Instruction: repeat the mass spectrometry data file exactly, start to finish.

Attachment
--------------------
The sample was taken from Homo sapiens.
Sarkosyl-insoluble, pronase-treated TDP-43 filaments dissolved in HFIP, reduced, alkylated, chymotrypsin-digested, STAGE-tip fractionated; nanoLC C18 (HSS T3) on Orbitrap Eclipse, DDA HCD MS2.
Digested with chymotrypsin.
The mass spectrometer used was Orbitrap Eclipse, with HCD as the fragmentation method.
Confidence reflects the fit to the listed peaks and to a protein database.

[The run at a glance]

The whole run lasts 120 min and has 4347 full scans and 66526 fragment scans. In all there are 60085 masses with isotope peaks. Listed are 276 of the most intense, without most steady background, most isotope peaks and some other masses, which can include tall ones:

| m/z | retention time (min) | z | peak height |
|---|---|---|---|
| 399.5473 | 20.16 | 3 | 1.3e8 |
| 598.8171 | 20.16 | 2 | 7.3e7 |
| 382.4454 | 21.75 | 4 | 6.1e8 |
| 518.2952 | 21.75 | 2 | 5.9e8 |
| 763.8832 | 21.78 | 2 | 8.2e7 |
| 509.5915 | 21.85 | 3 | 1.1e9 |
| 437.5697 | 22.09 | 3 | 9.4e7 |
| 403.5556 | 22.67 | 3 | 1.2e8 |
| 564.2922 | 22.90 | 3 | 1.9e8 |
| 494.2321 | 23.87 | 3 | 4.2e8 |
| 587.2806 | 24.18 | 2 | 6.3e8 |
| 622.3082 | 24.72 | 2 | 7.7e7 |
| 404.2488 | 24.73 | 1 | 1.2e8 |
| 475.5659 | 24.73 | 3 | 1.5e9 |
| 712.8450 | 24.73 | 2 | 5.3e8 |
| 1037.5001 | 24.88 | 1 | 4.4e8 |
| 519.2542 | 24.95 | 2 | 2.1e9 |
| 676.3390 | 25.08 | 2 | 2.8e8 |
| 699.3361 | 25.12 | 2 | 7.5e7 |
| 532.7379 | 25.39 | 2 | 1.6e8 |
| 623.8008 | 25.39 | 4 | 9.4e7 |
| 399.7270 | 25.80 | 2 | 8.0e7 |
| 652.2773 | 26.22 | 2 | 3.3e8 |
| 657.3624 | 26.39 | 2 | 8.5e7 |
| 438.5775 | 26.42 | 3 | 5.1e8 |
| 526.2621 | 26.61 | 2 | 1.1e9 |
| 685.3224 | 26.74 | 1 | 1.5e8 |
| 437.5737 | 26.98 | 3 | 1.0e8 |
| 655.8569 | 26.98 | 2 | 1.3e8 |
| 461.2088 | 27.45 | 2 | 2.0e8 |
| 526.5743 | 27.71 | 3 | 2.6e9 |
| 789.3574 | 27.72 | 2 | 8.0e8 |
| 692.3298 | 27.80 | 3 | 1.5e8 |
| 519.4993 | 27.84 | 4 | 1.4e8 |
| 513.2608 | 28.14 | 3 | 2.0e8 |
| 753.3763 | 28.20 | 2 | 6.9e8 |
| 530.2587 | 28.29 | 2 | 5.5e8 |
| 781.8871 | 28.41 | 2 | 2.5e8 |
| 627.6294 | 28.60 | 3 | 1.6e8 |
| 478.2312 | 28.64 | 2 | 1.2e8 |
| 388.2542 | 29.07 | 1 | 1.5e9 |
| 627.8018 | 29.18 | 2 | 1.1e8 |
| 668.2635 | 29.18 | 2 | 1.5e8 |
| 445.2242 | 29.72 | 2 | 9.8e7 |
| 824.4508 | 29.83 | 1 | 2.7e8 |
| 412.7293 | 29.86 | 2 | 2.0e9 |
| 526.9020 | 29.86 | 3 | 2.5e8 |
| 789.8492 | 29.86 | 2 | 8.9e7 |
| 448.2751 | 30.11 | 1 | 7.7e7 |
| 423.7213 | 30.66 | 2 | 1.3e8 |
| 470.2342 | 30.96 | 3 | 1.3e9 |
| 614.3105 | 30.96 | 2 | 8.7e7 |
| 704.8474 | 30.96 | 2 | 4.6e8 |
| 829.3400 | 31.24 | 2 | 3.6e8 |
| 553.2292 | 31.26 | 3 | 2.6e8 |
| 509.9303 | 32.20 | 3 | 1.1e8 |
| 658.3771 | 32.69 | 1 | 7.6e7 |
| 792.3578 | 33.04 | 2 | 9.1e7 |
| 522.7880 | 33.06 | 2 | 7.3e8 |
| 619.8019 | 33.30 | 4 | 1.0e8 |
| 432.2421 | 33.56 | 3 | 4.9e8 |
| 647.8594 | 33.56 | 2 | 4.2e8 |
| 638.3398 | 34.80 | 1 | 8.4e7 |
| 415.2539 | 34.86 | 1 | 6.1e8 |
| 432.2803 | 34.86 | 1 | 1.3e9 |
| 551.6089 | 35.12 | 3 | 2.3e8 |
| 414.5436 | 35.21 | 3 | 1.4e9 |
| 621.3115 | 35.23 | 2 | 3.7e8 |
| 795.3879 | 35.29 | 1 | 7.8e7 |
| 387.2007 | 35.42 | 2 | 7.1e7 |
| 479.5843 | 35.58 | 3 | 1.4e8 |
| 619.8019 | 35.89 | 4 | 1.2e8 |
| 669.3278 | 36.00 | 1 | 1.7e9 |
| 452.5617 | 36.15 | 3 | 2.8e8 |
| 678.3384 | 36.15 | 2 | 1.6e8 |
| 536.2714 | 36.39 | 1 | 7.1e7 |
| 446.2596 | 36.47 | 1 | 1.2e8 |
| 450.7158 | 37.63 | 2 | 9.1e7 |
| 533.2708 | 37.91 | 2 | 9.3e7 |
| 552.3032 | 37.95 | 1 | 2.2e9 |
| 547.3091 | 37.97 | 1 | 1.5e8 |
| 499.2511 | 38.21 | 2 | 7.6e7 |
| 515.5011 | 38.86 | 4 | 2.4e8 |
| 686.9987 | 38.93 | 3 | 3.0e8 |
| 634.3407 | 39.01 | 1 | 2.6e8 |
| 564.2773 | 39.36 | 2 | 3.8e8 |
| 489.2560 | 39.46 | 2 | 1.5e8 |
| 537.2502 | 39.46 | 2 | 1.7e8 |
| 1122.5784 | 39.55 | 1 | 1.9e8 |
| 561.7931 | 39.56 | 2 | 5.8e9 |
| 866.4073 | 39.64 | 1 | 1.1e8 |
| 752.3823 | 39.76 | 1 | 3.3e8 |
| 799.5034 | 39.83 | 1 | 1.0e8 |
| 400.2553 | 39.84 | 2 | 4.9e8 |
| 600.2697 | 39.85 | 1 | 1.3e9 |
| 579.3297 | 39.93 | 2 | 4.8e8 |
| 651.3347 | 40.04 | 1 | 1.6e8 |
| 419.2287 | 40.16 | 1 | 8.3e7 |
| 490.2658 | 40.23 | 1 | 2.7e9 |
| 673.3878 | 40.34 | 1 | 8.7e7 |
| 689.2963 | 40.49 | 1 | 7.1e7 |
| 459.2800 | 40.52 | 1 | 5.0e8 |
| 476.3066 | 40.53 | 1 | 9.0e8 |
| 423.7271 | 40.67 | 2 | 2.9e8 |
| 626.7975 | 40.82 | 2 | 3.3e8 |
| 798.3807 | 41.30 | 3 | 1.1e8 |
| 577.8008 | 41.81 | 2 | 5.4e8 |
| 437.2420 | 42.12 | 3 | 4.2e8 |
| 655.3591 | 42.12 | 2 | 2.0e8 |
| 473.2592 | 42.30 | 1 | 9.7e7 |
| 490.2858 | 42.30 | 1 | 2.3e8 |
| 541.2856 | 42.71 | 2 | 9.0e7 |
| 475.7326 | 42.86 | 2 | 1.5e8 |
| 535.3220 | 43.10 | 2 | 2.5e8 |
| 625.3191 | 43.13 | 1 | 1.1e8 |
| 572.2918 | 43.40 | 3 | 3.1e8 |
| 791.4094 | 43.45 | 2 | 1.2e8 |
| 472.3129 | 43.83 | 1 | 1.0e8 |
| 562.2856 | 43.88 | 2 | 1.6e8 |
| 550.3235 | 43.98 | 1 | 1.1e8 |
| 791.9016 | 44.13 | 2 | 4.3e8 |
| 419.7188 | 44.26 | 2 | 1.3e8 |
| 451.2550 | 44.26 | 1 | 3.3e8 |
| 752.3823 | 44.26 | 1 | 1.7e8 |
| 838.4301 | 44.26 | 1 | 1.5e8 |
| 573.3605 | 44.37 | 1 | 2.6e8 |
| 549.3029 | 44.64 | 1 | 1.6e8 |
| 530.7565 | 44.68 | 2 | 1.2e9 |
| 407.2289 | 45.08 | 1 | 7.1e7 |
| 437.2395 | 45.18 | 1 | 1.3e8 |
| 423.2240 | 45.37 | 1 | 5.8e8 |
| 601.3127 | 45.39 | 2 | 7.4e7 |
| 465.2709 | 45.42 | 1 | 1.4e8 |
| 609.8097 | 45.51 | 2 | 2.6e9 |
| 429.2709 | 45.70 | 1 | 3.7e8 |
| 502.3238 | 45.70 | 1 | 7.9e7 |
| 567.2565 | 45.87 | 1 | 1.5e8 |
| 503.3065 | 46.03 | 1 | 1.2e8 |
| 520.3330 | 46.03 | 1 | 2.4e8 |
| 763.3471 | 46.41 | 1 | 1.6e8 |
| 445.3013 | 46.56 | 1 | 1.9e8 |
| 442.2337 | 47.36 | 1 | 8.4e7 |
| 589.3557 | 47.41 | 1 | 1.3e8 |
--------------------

The sample was taken from Homo sapiens.
Sarkosyl-insoluble, pronase-treated TDP-43 filaments dissolved in HFIP, reduced, alkylated, chymotrypsin-digested, STAGE-tip fractionated; nanoLC C18 (HSS T3) on Orbitrap Eclipse, DDA HCD MS2.
Digested with chymotrypsin.
The mass spectrometer used was Orbitrap Eclipse, with HCD as the fragmentation method.
Confidence reflects the fit to the listed peaks and to a protein database.

[The run at a glance]

The whole run lasts 120 min and has 4347 full scans and 66526 fragment scans. In all there are 60085 masses with isotope peaks. Listed are 276 of the most intense, without most steady background, most isotope peaks and some other masses, which can include tall ones:

| m/z | retention time (min) | z | peak height |
|---|---|---|---|
| 399.5473 | 20.16 | 3 | 1.3e8 |
| 598.8171 | 20.16 | 2 | 7.3e7 |
| 382.4454 | 21.75 | 4 | 6.1e8 |
| 518.2952 | 21.75 | 2 | 5.9e8 |
| 763.8832 | 21.78 | 2 | 8.2e7 |
| 509.5915 | 21.85 | 3 | 1.1e9 |
| 437.5697 | 22.09 | 3 | 9.4e7 |
| 403.5556 | 22.67 | 3 | 1.2e8 |
| 564.2922 | 22.90 | 3 | 1.9e8 |
| 494.2321 | 23.87 | 3 | 4.2e8 |
| 587.2806 | 24.18 | 2 | 6.3e8 |
| 622.3082 | 24.72 | 2 | 7.7e7 |
| 404.2488 | 24.73 | 1 | 1.2e8 |
| 475.5659 | 24.73 | 3 | 1.5e9 |
| 712.8450 | 24.73 | 2 | 5.3e8 |
| 1037.5001 | 24.88 | 1 | 4.4e8 |
| 519.2542 | 24.95 | 2 | 2.1e9 |
| 676.3390 | 25.08 | 2 | 2.8e8 |
| 699.3361 | 25.12 | 2 | 7.5e7 |
| 532.7379 | 25.39 | 2 | 1.6e8 |
| 623.8008 | 25.39 | 4 | 9.4e7 |
| 399.7270 | 25.80 | 2 | 8.0e7 |
| 652.2773 | 26.22 | 2 | 3.3e8 |
| 657.3624 | 26.39 | 2 | 8.5e7 |
| 438.5775 | 26.42 | 3 | 5.1e8 |
| 526.2621 | 26.61 | 2 | 1.1e9 |
| 685.3224 | 26.74 | 1 | 1.5e8 |
| 437.5737 | 26.98 | 3 | 1.0e8 |
| 655.8569 | 26.98 | 2 | 1.3e8 |
| 461.2088 | 27.45 | 2 | 2.0e8 |
| 526.5743 | 27.71 | 3 | 2.6e9 |
| 789.3574 | 27.72 | 2 | 8.0e8 |
| 692.3298 | 27.80 | 3 | 1.5e8 |
| 519.4993 | 27.84 | 4 | 1.4e8 |
| 513.2608 | 28.14 | 3 | 2.0e8 |
| 753.3763 | 28.20 | 2 | 6.9e8 |
| 530.2587 | 28.29 | 2 | 5.5e8 |
| 781.8871 | 28.41 | 2 | 2.5e8 |
| 627.6294 | 28.60 | 3 | 1.6e8 |
| 478.2312 | 28.64 | 2 | 1.2e8 |
| 388.2542 | 29.07 | 1 | 1.5e9 |
| 627.8018 | 29.18 | 2 | 1.1e8 |
| 668.2635 | 29.18 | 2 | 1.5e8 |
| 445.2242 | 29.72 | 2 | 9.8e7 |
| 824.4508 | 29.83 | 1 | 2.7e8 |
| 412.7293 | 29.86 | 2 | 2.0e9 |
| 526.9020 | 29.86 | 3 | 2.5e8 |
| 789.8492 | 29.86 | 2 | 8.9e7 |
| 448.2751 | 30.11 | 1 | 7.7e7 |
| 423.7213 | 30.66 | 2 | 1.3e8 |
| 470.2342 | 30.96 | 3 | 1.3e9 |
| 614.3105 | 30.96 | 2 | 8.7e7 |
| 704.8474 | 30.96 | 2 | 4.6e8 |
| 829.3400 | 31.24 | 2 | 3.6e8 |
| 553.2292 | 31.26 | 3 | 2.6e8 |
| 509.9303 | 32.20 | 3 | 1.1e8 |
| 658.3771 | 32.69 | 1 | 7.6e7 |
| 792.3578 | 33.04 | 2 | 9.1e7 |
| 522.7880 | 33.06 | 2 | 7.3e8 |
| 619.8019 | 33.30 | 4 | 1.0e8 |
| 432.2421 | 33.56 | 3 | 4.9e8 |
| 647.8594 | 33.56 | 2 | 4.2e8 |
| 638.3398 | 34.80 | 1 | 8.4e7 |
| 415.2539 | 34.86 | 1 | 6.1e8 |
| 432.2803 | 34.86 | 1 | 1.3e9 |
| 551.6089 | 35.12 | 3 | 2.3e8 |
| 414.5436 | 35.21 | 3 | 1.4e9 |
| 621.3115 | 35.23 | 2 | 3.7e8 |
| 795.3879 | 35.29 | 1 | 7.8e7 |
| 387.2007 | 35.42 | 2 | 7.1e7 |
| 479.5843 | 35.58 | 3 | 1.4e8 |
| 619.8019 | 35.89 | 4 | 1.2e8 |
| 669.3278 | 36.00 | 1 | 1.7e9 |
| 452.5617 | 36.15 | 3 | 2.8e8 |
| 678.3384 | 36.15 | 2 | 1.6e8 |
| 536.2714 | 36.39 | 1 | 7.1e7 |
| 446.2596 | 36.47 | 1 | 1.2e8 |
| 450.7158 | 37.63 | 2 | 9.1e7 |
| 533.2708 | 37.91 | 2 | 9.3e7 |
| 552.3032 | 37.95 | 1 | 2.2e9 |
| 547.3091 | 37.97 | 1 | 1.5e8 |
| 499.2511 | 38.21 | 2 | 7.6e7 |
| 515.5011 | 38.86 | 4 | 2.4e8 |
| 686.9987 | 38.93 | 3 | 3.0e8 |
| 634.3407 | 39.01 | 1 | 2.6e8 |
| 564.2773 | 39.36 | 2 | 3.8e8 |
| 489.2560 | 39.46 | 2 | 1.5e8 |
| 537.2502 | 39.46 | 2 | 1.7e8 |
| 1122.5784 | 39.55 | 1 | 1.9e8 |
| 561.7931 | 39.56 | 2 | 5.8e9 |
| 866.4073 | 39.64 | 1 | 1.1e8 |
| 752.3823 | 39.76 | 1 | 3.3e8 |
| 799.5034 | 39.83 | 1 | 1.0e8 |
| 400.2553 | 39.84 | 2 | 4.9e8 |
| 600.2697 | 39.85 | 1 | 1.3e9 |
| 579.3297 | 39.93 | 2 | 4.8e8 |
| 651.3347 | 40.04 | 1 | 1.6e8 |
| 419.2287 | 40.16 | 1 | 8.3e7 |
| 490.2658 | 40.23 | 1 | 2.7e9 |
| 673.3878 | 40.34 | 1 | 8.7e7 |
| 689.2963 | 40.49 | 1 | 7.1e7 |
| 459.2800 | 40.52 | 1 | 5.0e8 |
| 476.3066 | 40.53 | 1 | 9.0e8 |
| 423.7271 | 40.67 | 2 | 2.9e8 |
| 626.7975 | 40.82 | 2 | 3.3e8 |
| 798.3807 | 41.30 | 3 | 1.1e8 |
| 577.8008 | 41.81 | 2 | 5.4e8 |
| 437.2420 | 42.12 | 3 | 4.2e8 |
| 655.3591 | 42.12 | 2 | 2.0e8 |
| 473.2592 | 42.30 | 1 | 9.7e7 |
| 490.2858 | 42.30 | 1 | 2.3e8 |
| 541.2856 | 42.71 | 2 | 9.0e7 |
| 475.7326 | 42.86 | 2 | 1.5e8 |
| 535.3220 | 43.10 | 2 | 2.5e8 |
| 625.3191 | 43.13 | 1 | 1.1e8 |
| 572.2918 | 43.40 | 3 | 3.1e8 |
| 791.4094 | 43.45 | 2 | 1.2e8 |
| 472.3129 | 43.83 | 1 | 1.0e8 |
| 562.2856 | 43.88 | 2 | 1.6e8 |
| 550.3235 | 43.98 | 1 | 1.1e8 |
| 791.9016 | 44.13 | 2 | 4.3e8 |
| 419.7188 | 44.26 | 2 | 1.3e8 |
| 451.2550 | 44.26 | 1 | 3.3e8 |
| 752.3823 | 44.26 | 1 | 1.7e8 |
| 838.4301 | 44.26 | 1 | 1.5e8 |
| 573.3605 | 44.37 | 1 | 2.6e8 |
| 549.3029 | 44.64 | 1 | 1.6e8 |
| 530.7565 | 44.68 | 2 | 1.2e9 |
| 407.2289 | 45.08 | 1 | 7.1e7 |
| 437.2395 | 45.18 | 1 | 1.3e8 |
| 423.2240 | 45.37 | 1 | 5.8e8 |
| 601.3127 | 45.39 | 2 | 7.4e7 |
| 465.2709 | 45.42 | 1 | 1.4e8 |
| 609.8097 | 45.51 | 2 | 2.6e9 |
| 429.2709 | 45.70 | 1 | 3.7e8 |
| 502.3238 | 45.70 | 1 | 7.9e7 |
| 567.2565 | 45.87 | 1 | 1.5e8 |
| 503.3065 | 46.03 | 1 | 1.2e8 |
| 520.3330 | 46.03 | 1 | 2.4e8 |
| 763.3471 | 46.41 | 1 | 1.6e8 |
| 445.3013 | 46.56 | 1 | 1.9e8 |
| 442.2337 | 47.36 | 1 | 8.4e7 |
| 589.3557 | 47.41 | 1 | 1.3e8 |